Hunter

Anna Calvi Hunter Review For Northern Transmissions
Hunter

Our Rating

9.0/10

After a few years without a new LP, Anna Calvi returns with a fury to show everyone how much she’s grown. By mixing sounds all over the sonic palette with her powerhouse voice, this record feels like a long-lost classic you finally just got around to listening to. It offers so much that its rare slow moments can start to feel dull at times by comparison.

With an intoxicating drum line to enhance its simple groove, “As A Man” pulls you right in from the outset, and long before Calvi’s entrancing vocals. The strange harmonies, autoharp chords and additions throughout the song will have you getting even more excited before its massive jump of a bridge. “Hunter” however is a fantastical and triumphant beauty of a track, taking a Kate Bush-style energy and throwing on enough grime to keep you on your toes. Again and again, Calvi’s additions not only make the song more magical but even more fun to sing along to like an eighties power-ballad.

“Don’t Beat The Girl Out Of My Boy” presents a similarly grand spirit in its sound, with everyone of Calvi’s cries elevating this feeling. It’s her inspiring message and the way she says it that makes the song really stick and feel unique however. By “Indies or Paradise” Calvi is already pulling out weird slinking bass line that will creep you out if you’re not rocking out. Even this far in the record, I found myself smiling enough at all the unexpected turns and delivery from both vocals and the band on each song that I couldn’t wait to hear what came next.

Though “Swimming Pool” feels like a riff on so many theatrical and classical pop songs (Fly Me To The Moon in some cases), it sees Calvi bringing a darkness to it that avoids corny tropes. Even though it lacks a momentum quite like the other songs on the record, there’s a hypnotic quality that is triumphant an exciting to it. There’s such a danger to “Alpha” that’s mirrored in every punch of drums, growling piano and guitar that it’s hard to believe Calvi isn’t truly some mysterious movie character at times. Needless to say, this song is so dynamically performed that you’ll be too swept up to notice it’s ending.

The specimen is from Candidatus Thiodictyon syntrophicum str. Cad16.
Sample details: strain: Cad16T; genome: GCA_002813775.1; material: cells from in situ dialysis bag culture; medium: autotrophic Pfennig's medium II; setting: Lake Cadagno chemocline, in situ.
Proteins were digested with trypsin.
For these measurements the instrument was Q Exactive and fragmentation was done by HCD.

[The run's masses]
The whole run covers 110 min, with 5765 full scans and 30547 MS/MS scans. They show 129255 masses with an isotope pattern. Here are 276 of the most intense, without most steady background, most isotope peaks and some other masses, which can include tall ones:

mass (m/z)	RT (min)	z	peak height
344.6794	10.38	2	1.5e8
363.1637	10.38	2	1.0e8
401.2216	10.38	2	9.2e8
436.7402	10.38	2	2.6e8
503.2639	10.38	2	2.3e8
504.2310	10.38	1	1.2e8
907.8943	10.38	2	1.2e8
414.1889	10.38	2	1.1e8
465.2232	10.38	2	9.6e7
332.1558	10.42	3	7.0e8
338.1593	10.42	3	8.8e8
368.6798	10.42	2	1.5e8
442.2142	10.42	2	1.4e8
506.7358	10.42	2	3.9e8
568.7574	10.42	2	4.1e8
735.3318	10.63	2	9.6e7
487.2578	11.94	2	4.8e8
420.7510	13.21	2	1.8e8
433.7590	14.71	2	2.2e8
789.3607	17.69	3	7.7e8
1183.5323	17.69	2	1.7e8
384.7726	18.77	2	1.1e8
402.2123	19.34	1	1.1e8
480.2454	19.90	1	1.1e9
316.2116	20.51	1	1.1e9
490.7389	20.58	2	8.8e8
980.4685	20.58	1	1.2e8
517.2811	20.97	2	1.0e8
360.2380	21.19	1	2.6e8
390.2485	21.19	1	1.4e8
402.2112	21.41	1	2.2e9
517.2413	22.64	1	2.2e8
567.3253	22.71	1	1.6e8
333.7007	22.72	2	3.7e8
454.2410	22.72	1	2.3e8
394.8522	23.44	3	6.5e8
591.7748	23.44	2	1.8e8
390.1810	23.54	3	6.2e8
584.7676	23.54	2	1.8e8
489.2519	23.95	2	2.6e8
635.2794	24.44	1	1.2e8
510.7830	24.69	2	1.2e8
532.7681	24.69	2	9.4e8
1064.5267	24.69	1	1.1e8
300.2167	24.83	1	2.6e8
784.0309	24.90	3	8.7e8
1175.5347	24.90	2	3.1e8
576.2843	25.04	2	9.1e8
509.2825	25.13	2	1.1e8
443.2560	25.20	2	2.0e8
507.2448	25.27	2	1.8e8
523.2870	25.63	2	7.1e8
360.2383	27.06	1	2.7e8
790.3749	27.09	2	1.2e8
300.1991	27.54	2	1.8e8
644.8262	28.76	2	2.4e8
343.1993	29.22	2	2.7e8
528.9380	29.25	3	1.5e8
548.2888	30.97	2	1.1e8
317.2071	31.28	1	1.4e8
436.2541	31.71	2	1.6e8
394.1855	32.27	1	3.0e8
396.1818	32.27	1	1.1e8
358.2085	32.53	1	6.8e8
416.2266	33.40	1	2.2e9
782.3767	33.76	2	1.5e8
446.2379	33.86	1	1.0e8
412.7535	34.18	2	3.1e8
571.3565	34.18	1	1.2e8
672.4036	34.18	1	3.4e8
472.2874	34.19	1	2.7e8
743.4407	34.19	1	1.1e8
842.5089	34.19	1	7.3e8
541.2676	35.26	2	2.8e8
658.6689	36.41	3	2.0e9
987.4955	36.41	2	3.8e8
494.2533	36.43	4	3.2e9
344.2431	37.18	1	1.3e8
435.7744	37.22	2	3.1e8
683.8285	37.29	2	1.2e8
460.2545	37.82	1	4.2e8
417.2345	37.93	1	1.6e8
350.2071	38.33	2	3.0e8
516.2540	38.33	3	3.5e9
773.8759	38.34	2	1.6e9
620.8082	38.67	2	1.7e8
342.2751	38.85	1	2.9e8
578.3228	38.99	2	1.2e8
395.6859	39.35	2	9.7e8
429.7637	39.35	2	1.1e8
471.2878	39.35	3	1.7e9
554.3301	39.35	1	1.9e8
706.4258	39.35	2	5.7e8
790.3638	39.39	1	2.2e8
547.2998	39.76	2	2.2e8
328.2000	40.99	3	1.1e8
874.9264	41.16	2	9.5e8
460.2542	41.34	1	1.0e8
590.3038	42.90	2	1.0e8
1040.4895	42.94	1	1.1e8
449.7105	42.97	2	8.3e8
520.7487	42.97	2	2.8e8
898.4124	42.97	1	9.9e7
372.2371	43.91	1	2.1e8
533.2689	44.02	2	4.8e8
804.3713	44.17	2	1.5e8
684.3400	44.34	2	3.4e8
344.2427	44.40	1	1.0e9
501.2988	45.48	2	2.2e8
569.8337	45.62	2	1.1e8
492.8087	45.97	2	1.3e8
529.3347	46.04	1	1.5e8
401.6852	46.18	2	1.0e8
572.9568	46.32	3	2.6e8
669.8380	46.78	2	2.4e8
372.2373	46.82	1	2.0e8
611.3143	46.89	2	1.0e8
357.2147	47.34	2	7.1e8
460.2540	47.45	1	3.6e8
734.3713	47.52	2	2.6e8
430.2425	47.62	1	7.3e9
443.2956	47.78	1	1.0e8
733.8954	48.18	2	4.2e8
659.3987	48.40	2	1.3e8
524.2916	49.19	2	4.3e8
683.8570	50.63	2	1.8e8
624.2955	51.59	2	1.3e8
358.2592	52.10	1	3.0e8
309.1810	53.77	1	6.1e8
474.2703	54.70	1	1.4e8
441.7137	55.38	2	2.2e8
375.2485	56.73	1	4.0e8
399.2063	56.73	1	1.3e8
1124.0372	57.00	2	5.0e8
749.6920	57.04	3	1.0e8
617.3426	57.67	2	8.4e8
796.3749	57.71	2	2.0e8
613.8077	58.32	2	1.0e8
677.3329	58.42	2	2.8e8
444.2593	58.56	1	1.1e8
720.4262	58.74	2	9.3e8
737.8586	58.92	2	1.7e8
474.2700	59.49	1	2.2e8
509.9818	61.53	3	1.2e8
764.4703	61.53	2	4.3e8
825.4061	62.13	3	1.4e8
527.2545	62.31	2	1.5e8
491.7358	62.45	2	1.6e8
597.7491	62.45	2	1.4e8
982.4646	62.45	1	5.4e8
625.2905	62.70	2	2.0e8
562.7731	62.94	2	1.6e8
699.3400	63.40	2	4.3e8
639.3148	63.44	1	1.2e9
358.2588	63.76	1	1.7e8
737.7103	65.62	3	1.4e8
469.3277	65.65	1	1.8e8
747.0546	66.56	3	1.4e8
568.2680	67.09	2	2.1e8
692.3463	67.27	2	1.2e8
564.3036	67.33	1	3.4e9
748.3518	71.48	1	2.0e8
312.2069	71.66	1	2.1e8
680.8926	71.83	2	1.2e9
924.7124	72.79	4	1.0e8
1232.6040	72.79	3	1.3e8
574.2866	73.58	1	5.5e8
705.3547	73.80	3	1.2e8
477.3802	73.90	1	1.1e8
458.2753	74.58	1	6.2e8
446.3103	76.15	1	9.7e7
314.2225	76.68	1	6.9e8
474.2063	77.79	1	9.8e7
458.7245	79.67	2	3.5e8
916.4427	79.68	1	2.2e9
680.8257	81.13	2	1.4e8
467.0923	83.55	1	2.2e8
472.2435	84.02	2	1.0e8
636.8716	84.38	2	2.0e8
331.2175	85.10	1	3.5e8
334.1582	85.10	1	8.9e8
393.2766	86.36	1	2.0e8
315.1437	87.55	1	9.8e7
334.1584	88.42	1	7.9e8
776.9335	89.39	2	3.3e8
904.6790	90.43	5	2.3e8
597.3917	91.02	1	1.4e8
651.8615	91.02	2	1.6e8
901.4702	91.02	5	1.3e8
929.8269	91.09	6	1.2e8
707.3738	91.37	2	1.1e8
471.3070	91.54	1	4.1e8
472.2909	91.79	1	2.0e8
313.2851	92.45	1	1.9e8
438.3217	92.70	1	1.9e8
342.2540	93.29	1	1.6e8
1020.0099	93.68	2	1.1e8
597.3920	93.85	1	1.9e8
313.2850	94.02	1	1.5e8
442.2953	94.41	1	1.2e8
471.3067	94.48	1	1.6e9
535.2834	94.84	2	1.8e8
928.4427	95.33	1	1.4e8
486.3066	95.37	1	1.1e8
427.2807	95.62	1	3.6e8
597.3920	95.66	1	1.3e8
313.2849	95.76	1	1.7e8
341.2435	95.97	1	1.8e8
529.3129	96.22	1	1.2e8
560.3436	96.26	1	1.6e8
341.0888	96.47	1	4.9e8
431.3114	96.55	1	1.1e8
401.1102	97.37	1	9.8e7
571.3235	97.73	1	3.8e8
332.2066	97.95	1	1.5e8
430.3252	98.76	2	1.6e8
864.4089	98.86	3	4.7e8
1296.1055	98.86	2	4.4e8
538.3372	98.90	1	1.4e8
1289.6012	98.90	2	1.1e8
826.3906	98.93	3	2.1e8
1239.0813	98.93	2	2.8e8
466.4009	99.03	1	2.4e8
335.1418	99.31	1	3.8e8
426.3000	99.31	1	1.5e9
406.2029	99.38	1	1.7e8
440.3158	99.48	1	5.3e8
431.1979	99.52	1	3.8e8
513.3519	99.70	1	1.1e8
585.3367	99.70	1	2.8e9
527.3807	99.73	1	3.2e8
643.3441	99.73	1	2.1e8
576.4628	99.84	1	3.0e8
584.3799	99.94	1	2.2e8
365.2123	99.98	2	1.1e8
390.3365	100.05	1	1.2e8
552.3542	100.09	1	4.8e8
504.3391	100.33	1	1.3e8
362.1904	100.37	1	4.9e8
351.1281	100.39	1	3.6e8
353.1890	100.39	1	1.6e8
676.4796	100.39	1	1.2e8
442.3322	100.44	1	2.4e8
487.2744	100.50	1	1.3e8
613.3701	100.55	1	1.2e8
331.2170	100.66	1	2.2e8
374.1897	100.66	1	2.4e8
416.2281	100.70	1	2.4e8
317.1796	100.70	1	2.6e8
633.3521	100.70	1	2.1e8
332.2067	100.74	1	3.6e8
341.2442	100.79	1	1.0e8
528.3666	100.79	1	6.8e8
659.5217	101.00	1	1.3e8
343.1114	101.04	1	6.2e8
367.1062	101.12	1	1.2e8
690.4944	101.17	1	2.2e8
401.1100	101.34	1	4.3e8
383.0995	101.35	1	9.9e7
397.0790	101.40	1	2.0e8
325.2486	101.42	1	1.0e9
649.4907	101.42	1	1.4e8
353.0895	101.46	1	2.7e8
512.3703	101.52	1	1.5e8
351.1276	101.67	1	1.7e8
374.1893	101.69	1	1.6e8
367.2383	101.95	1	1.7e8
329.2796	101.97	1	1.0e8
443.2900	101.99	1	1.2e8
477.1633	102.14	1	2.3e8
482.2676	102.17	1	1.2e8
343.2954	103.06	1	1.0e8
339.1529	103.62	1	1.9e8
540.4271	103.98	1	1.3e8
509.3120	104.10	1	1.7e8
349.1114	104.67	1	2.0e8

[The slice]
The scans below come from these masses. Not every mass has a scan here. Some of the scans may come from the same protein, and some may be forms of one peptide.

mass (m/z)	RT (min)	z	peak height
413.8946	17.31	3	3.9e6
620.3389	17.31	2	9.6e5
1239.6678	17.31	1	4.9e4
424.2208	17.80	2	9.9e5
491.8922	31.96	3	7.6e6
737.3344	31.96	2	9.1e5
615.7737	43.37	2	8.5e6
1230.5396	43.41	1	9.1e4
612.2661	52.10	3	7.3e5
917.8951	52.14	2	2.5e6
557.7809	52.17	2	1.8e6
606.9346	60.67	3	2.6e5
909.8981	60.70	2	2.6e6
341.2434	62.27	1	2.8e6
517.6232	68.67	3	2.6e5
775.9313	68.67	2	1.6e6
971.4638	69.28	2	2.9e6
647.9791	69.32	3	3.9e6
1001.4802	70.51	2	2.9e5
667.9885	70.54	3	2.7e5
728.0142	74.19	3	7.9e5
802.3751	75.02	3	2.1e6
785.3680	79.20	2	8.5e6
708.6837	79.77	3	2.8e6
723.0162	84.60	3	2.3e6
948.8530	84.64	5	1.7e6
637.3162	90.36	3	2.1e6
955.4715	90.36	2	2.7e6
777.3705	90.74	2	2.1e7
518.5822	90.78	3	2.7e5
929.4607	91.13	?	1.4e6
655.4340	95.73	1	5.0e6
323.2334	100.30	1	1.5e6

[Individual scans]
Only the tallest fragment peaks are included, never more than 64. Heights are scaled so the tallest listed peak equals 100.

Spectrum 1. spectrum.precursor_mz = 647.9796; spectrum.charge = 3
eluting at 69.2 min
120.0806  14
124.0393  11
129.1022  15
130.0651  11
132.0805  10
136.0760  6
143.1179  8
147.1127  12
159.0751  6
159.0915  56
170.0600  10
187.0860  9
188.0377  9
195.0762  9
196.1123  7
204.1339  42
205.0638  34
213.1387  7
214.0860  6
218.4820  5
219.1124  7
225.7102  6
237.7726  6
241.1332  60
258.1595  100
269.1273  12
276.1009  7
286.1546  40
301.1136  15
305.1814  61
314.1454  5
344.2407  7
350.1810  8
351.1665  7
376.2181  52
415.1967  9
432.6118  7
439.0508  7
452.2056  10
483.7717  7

“Chain” comes out swinging with so many ecstatic vocal cries that by the time Calvi is questioning our very understanding of gender, you’re already on board. The cherry on top however is the breaks where vocals scream out of the ether, with tension making you need the next drop in the song like a fix. Even the slinking of guitar strings feels like a sultry effect on “Wish” where each instrument is building this seductive rush of sounds. Though you’d think the dreamy synth breaks would totally mess up the song’s flow, Calvi uses them as such a strong dynamic tool that solos feel fun again.

Calvi strips so much away on “Away” that it takes quite a moment to feel like it’s even part of the same album. But it’s emotional tenderness assures that she can really blow audiences away with little more than her voice. The cinematic quality hits its peak on “Eden” where Calvi is even able to create a sense of place amidst all her different lyrics and sounds. As a serene album closer, it really hits you hard.

Words by Owen Maxwell